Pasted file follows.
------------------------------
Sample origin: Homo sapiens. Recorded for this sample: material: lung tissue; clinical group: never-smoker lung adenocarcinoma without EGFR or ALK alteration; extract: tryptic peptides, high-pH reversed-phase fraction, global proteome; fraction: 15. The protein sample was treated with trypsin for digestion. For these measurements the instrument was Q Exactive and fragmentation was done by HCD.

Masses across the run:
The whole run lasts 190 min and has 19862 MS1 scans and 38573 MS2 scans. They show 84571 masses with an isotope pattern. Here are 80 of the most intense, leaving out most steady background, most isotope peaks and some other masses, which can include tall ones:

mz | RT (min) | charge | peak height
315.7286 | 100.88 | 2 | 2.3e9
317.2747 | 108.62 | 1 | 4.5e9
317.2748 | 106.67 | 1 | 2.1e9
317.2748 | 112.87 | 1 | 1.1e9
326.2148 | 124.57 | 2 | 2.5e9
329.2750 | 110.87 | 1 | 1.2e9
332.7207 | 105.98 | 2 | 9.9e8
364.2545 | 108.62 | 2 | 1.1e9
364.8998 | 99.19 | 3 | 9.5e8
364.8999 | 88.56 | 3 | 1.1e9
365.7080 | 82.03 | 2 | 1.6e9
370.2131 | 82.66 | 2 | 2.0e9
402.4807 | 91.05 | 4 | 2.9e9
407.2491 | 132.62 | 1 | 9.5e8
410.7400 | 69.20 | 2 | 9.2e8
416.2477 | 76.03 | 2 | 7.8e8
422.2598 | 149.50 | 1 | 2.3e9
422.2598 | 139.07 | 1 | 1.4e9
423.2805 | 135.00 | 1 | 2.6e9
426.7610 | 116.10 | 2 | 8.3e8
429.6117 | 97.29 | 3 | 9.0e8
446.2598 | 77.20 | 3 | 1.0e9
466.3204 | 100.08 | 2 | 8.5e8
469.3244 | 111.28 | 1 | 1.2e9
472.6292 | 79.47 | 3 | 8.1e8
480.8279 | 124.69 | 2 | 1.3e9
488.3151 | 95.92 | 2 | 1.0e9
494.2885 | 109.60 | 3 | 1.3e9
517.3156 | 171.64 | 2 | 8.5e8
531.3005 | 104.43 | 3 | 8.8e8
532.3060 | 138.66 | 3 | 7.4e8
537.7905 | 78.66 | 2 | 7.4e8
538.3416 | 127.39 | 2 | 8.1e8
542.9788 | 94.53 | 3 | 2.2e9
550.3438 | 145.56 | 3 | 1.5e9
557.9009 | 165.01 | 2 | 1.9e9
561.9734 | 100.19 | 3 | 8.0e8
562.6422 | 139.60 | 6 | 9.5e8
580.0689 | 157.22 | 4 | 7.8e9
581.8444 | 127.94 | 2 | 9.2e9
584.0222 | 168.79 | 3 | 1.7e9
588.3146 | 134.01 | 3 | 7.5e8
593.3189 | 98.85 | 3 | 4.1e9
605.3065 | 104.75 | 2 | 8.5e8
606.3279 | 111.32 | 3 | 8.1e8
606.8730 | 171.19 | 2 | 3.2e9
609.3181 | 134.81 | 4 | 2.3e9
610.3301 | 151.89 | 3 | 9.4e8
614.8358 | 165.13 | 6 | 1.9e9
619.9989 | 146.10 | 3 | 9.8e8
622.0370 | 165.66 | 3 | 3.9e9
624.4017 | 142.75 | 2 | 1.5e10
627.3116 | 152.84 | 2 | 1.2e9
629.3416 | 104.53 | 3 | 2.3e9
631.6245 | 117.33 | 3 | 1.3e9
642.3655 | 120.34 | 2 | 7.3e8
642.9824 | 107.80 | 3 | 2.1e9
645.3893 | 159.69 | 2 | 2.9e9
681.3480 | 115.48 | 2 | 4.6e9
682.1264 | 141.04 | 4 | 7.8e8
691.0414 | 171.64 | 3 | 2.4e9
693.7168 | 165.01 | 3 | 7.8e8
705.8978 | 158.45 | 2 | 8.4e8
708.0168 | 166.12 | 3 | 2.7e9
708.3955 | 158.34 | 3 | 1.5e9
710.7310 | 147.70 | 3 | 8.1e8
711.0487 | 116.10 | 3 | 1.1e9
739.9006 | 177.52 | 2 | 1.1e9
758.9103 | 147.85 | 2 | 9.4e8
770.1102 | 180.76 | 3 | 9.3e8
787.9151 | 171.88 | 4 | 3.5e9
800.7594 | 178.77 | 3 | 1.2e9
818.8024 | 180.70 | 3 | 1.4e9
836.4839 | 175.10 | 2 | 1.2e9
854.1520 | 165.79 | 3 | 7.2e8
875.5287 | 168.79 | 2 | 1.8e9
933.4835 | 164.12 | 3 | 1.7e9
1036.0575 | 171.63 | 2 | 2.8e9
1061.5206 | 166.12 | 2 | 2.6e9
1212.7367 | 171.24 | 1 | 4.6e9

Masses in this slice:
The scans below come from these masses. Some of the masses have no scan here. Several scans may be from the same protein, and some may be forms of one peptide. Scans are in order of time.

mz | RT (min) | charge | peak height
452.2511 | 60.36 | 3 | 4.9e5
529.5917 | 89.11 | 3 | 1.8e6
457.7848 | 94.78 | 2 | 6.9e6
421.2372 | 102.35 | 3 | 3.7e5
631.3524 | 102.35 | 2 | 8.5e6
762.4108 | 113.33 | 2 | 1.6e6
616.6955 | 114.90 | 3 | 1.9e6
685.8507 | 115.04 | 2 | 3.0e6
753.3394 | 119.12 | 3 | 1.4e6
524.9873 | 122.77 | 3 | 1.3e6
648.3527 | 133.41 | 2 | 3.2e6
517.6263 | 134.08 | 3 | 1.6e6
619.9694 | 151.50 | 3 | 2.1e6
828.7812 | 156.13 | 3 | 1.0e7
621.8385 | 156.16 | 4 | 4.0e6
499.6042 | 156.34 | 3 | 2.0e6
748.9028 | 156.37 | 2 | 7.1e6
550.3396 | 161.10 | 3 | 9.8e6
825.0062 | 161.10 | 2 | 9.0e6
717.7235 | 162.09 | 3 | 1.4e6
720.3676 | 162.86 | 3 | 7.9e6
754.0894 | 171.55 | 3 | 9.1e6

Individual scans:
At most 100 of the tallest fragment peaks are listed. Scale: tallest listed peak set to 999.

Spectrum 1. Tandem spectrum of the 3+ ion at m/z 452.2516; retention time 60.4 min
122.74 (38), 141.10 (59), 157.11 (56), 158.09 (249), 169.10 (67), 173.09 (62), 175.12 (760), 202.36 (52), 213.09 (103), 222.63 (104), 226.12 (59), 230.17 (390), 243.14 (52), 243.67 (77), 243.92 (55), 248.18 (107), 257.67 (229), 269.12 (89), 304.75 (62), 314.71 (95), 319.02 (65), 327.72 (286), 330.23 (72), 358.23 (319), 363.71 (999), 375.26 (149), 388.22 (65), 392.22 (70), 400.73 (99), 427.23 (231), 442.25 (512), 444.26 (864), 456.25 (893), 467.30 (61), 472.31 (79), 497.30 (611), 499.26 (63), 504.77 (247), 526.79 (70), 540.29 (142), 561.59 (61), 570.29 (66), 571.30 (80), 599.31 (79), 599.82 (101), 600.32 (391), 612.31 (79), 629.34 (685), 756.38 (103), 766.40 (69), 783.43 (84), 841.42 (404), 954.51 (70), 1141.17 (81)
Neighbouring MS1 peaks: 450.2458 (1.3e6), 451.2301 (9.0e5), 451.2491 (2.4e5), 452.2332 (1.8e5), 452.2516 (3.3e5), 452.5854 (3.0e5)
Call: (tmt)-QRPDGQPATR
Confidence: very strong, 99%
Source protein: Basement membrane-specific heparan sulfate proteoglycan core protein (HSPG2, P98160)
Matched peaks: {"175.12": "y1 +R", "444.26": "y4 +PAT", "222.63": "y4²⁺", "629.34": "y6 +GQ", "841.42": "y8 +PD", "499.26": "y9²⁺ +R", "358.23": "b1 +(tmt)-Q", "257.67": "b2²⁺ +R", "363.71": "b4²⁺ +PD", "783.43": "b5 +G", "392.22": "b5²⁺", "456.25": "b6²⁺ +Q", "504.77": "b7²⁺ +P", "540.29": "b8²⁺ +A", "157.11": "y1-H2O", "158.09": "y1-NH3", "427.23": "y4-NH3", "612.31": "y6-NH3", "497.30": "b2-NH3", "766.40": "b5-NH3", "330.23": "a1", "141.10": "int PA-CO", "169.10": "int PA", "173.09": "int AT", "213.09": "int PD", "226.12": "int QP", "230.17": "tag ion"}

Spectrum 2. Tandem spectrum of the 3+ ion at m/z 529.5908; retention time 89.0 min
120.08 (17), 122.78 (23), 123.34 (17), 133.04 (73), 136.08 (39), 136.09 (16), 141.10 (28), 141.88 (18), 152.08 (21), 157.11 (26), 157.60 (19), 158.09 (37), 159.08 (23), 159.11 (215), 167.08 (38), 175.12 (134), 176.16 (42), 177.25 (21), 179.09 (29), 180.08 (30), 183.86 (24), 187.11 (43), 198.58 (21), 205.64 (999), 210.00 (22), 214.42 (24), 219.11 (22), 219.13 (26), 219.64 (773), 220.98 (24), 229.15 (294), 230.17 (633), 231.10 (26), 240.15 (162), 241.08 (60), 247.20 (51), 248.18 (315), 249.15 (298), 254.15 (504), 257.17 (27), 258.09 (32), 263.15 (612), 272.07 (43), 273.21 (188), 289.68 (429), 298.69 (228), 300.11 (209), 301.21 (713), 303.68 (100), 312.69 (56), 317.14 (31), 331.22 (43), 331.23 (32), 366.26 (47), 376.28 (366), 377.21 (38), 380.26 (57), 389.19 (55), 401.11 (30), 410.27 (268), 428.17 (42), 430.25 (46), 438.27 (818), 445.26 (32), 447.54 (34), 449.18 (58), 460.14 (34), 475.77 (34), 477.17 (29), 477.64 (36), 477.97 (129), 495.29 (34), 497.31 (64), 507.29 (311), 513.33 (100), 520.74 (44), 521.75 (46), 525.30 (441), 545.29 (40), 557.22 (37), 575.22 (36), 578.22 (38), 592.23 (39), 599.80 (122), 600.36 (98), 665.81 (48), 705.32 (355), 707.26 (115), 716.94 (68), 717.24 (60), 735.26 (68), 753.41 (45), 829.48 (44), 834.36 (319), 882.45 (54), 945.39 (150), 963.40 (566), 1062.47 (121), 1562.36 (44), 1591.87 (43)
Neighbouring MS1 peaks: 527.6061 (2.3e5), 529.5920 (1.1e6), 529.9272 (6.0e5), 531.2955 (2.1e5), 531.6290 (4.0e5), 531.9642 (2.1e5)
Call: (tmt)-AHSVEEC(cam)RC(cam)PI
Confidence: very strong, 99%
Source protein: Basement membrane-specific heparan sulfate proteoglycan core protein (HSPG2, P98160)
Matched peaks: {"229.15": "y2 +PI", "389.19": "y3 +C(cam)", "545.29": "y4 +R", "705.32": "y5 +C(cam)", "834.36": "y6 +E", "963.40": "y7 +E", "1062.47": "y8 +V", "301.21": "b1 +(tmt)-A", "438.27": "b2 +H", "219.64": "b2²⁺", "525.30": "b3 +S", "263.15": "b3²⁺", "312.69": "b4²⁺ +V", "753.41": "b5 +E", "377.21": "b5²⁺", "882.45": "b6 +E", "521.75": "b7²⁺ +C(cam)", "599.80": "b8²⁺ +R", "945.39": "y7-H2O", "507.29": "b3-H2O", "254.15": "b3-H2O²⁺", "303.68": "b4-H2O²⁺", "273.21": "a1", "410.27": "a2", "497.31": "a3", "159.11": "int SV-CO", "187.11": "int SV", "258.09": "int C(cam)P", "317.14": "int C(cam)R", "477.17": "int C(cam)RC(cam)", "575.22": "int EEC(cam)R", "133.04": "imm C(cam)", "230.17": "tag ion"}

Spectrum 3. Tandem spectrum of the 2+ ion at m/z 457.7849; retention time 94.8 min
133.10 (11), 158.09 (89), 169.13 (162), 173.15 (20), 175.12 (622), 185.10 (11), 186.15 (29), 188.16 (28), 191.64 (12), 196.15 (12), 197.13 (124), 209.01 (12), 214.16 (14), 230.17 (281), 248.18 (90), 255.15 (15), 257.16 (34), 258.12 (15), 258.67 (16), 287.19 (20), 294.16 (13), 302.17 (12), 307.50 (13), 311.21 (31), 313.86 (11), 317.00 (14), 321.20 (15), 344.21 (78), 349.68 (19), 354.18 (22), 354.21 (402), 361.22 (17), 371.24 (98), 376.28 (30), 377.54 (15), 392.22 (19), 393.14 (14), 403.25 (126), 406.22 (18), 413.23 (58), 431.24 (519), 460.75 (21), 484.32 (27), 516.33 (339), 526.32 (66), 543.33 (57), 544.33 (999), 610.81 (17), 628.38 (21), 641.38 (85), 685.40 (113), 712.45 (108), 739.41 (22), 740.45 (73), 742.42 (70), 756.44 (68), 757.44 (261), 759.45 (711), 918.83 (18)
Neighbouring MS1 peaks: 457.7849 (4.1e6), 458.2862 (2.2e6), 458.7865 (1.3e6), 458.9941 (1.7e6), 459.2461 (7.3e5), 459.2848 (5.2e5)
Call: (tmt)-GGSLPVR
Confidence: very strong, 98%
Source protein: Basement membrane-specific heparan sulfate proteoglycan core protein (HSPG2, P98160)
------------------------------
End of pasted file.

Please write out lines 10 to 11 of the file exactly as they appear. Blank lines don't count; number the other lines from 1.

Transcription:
329.2750 | 110.87 | 1 | 1.2e9
332.7207 | 105.98 | 2 | 9.9e8